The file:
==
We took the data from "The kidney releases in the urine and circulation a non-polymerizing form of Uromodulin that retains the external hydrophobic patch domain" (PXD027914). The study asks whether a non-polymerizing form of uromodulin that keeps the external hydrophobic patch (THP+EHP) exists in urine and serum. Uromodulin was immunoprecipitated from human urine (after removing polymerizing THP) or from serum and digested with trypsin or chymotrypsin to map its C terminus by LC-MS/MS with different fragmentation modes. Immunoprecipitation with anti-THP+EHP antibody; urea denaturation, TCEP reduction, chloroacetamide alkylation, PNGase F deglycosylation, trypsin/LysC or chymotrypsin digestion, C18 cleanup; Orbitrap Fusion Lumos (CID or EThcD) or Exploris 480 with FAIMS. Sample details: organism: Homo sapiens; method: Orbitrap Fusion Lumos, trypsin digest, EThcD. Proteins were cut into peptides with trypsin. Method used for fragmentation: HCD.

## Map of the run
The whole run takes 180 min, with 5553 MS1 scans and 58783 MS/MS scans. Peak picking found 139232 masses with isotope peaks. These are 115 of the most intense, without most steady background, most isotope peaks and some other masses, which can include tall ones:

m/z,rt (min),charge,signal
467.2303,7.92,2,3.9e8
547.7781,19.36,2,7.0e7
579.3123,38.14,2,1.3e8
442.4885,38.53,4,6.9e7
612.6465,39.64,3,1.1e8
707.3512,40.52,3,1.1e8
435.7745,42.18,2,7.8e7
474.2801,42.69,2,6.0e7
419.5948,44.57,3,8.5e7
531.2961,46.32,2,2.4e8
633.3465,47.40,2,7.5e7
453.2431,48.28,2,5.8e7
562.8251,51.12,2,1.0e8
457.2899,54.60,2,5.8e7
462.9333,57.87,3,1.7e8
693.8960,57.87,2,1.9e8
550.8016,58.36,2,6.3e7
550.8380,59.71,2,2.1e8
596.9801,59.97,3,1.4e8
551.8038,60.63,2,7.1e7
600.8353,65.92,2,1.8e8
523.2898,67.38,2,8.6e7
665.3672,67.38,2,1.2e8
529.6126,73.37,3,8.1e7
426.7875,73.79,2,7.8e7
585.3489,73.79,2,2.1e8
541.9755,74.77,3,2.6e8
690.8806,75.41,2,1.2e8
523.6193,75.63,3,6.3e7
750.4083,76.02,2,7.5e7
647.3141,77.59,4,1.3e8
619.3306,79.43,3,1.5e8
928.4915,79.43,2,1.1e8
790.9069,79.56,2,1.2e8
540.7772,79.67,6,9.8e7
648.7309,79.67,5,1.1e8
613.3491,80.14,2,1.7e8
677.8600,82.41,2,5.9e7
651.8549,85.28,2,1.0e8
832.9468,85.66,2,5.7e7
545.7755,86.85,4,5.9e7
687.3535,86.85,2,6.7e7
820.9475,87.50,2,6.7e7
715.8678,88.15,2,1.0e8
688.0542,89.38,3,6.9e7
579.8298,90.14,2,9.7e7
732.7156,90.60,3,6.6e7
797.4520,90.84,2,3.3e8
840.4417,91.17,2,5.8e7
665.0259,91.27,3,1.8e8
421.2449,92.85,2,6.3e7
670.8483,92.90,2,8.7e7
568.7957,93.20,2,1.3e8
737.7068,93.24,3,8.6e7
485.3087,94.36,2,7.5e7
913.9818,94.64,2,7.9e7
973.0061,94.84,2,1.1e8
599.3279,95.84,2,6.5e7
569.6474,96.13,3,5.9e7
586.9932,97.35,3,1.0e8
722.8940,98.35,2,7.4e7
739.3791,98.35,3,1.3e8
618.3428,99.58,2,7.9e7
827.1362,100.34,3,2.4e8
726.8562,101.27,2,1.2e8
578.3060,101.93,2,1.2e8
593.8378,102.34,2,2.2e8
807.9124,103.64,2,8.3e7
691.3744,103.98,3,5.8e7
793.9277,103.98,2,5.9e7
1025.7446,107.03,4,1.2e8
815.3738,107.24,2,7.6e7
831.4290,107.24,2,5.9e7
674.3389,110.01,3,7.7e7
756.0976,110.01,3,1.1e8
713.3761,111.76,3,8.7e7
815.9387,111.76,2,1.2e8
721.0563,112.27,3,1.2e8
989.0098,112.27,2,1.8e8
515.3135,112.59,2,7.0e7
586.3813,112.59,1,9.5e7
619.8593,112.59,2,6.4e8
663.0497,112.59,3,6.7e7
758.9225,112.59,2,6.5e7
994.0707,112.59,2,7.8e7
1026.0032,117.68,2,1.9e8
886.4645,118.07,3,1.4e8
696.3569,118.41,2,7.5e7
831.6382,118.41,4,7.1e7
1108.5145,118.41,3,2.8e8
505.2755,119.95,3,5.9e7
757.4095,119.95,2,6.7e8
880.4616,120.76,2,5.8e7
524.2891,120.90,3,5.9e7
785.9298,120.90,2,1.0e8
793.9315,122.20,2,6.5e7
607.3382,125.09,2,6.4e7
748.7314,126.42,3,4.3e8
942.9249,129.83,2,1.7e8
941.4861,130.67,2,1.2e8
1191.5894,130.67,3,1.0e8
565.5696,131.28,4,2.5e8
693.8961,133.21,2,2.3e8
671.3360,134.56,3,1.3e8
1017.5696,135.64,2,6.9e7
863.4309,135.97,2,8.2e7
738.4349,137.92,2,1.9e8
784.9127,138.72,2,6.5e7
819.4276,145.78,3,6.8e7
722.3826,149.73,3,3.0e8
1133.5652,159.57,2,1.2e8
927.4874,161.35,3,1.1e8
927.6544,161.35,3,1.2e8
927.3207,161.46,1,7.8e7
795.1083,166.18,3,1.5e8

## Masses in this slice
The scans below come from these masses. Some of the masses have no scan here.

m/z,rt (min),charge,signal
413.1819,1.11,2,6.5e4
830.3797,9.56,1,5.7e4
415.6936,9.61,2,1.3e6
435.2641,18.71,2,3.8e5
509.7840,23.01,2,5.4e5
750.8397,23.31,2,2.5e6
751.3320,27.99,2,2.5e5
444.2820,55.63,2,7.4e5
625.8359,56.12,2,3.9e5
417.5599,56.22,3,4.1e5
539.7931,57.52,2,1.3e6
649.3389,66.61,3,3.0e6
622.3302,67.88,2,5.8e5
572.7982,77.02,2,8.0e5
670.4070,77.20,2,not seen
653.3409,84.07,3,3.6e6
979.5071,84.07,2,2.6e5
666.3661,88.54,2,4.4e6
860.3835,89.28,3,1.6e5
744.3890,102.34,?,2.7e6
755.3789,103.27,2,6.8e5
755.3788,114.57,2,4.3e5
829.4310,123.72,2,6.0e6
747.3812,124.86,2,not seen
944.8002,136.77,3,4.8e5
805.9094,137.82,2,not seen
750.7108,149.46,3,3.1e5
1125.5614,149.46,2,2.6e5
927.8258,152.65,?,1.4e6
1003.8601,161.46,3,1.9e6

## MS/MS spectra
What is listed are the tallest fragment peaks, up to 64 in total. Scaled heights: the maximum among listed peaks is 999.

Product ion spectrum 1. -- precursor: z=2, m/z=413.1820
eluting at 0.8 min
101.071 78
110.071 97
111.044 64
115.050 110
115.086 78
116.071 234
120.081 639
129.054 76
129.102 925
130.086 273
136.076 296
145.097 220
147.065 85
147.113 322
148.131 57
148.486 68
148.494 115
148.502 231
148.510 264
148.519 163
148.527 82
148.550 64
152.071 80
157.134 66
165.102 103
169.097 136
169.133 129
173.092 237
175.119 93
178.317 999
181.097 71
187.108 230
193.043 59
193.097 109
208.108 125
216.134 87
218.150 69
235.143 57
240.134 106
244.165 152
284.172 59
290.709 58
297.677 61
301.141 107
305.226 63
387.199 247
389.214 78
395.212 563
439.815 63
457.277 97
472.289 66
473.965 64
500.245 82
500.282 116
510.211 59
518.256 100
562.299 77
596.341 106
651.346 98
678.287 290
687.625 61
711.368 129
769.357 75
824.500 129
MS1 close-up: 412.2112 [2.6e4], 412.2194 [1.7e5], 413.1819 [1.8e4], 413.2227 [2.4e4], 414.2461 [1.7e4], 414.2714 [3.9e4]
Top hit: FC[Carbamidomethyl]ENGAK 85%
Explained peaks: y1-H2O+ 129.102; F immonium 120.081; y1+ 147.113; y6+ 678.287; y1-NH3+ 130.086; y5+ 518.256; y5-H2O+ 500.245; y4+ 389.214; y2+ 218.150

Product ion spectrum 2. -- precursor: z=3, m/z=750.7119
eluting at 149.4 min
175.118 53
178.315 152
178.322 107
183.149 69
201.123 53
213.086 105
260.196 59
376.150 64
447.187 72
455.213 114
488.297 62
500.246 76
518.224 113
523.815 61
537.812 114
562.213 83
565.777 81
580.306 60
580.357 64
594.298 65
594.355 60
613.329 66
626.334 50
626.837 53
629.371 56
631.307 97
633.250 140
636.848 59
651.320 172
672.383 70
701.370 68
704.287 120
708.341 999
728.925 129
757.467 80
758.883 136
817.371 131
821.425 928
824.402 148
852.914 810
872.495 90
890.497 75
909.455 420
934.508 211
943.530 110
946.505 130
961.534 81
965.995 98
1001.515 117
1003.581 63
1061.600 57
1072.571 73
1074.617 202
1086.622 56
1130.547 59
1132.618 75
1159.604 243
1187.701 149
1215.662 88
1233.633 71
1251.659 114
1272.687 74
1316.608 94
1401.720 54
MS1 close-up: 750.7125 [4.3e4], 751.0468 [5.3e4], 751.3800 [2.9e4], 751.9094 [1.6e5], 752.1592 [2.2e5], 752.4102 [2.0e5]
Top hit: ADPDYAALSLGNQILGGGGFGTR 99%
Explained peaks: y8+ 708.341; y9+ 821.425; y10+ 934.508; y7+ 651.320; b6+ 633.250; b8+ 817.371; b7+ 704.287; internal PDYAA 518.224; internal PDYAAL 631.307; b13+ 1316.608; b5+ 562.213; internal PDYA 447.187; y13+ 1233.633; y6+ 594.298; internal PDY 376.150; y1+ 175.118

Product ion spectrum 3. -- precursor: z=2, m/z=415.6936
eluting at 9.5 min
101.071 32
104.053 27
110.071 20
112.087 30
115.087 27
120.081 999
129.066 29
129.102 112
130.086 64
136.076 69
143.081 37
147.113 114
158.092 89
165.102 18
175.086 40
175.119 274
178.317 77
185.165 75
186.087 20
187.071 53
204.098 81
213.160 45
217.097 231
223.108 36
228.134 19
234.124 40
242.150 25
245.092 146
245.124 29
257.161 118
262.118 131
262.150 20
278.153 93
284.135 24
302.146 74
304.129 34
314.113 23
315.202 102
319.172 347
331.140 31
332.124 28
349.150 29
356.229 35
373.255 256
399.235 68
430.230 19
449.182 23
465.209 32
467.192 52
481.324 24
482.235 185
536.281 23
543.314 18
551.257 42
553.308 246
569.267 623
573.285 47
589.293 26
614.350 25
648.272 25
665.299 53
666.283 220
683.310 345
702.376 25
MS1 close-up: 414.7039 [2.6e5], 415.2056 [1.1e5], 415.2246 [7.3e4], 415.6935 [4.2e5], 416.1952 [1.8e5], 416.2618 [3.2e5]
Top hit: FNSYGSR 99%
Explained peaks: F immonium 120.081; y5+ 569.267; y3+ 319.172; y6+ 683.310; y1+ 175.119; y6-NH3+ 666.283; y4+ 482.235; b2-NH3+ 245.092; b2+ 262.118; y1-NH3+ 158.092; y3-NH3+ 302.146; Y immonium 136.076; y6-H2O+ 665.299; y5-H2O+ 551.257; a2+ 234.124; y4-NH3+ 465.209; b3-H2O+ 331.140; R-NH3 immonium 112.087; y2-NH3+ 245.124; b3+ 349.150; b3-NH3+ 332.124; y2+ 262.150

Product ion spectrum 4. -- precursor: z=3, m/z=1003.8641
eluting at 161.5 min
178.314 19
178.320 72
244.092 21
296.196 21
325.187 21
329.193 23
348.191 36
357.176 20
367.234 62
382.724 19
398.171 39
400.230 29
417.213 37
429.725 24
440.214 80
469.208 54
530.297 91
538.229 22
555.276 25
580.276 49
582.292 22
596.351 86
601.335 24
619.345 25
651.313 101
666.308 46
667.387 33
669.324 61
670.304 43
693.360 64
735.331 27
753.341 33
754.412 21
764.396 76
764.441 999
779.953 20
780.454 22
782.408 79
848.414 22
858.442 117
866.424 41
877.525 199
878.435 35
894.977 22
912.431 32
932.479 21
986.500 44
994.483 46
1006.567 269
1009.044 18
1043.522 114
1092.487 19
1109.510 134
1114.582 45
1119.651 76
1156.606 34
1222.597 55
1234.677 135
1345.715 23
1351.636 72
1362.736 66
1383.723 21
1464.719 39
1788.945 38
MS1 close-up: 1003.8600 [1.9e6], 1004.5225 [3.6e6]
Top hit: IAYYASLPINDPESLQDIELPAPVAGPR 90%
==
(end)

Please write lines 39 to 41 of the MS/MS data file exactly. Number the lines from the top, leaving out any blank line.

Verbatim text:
540.7772,79.67,6,9.8e7
648.7309,79.67,5,1.1e8
613.3491,80.14,2,1.7e8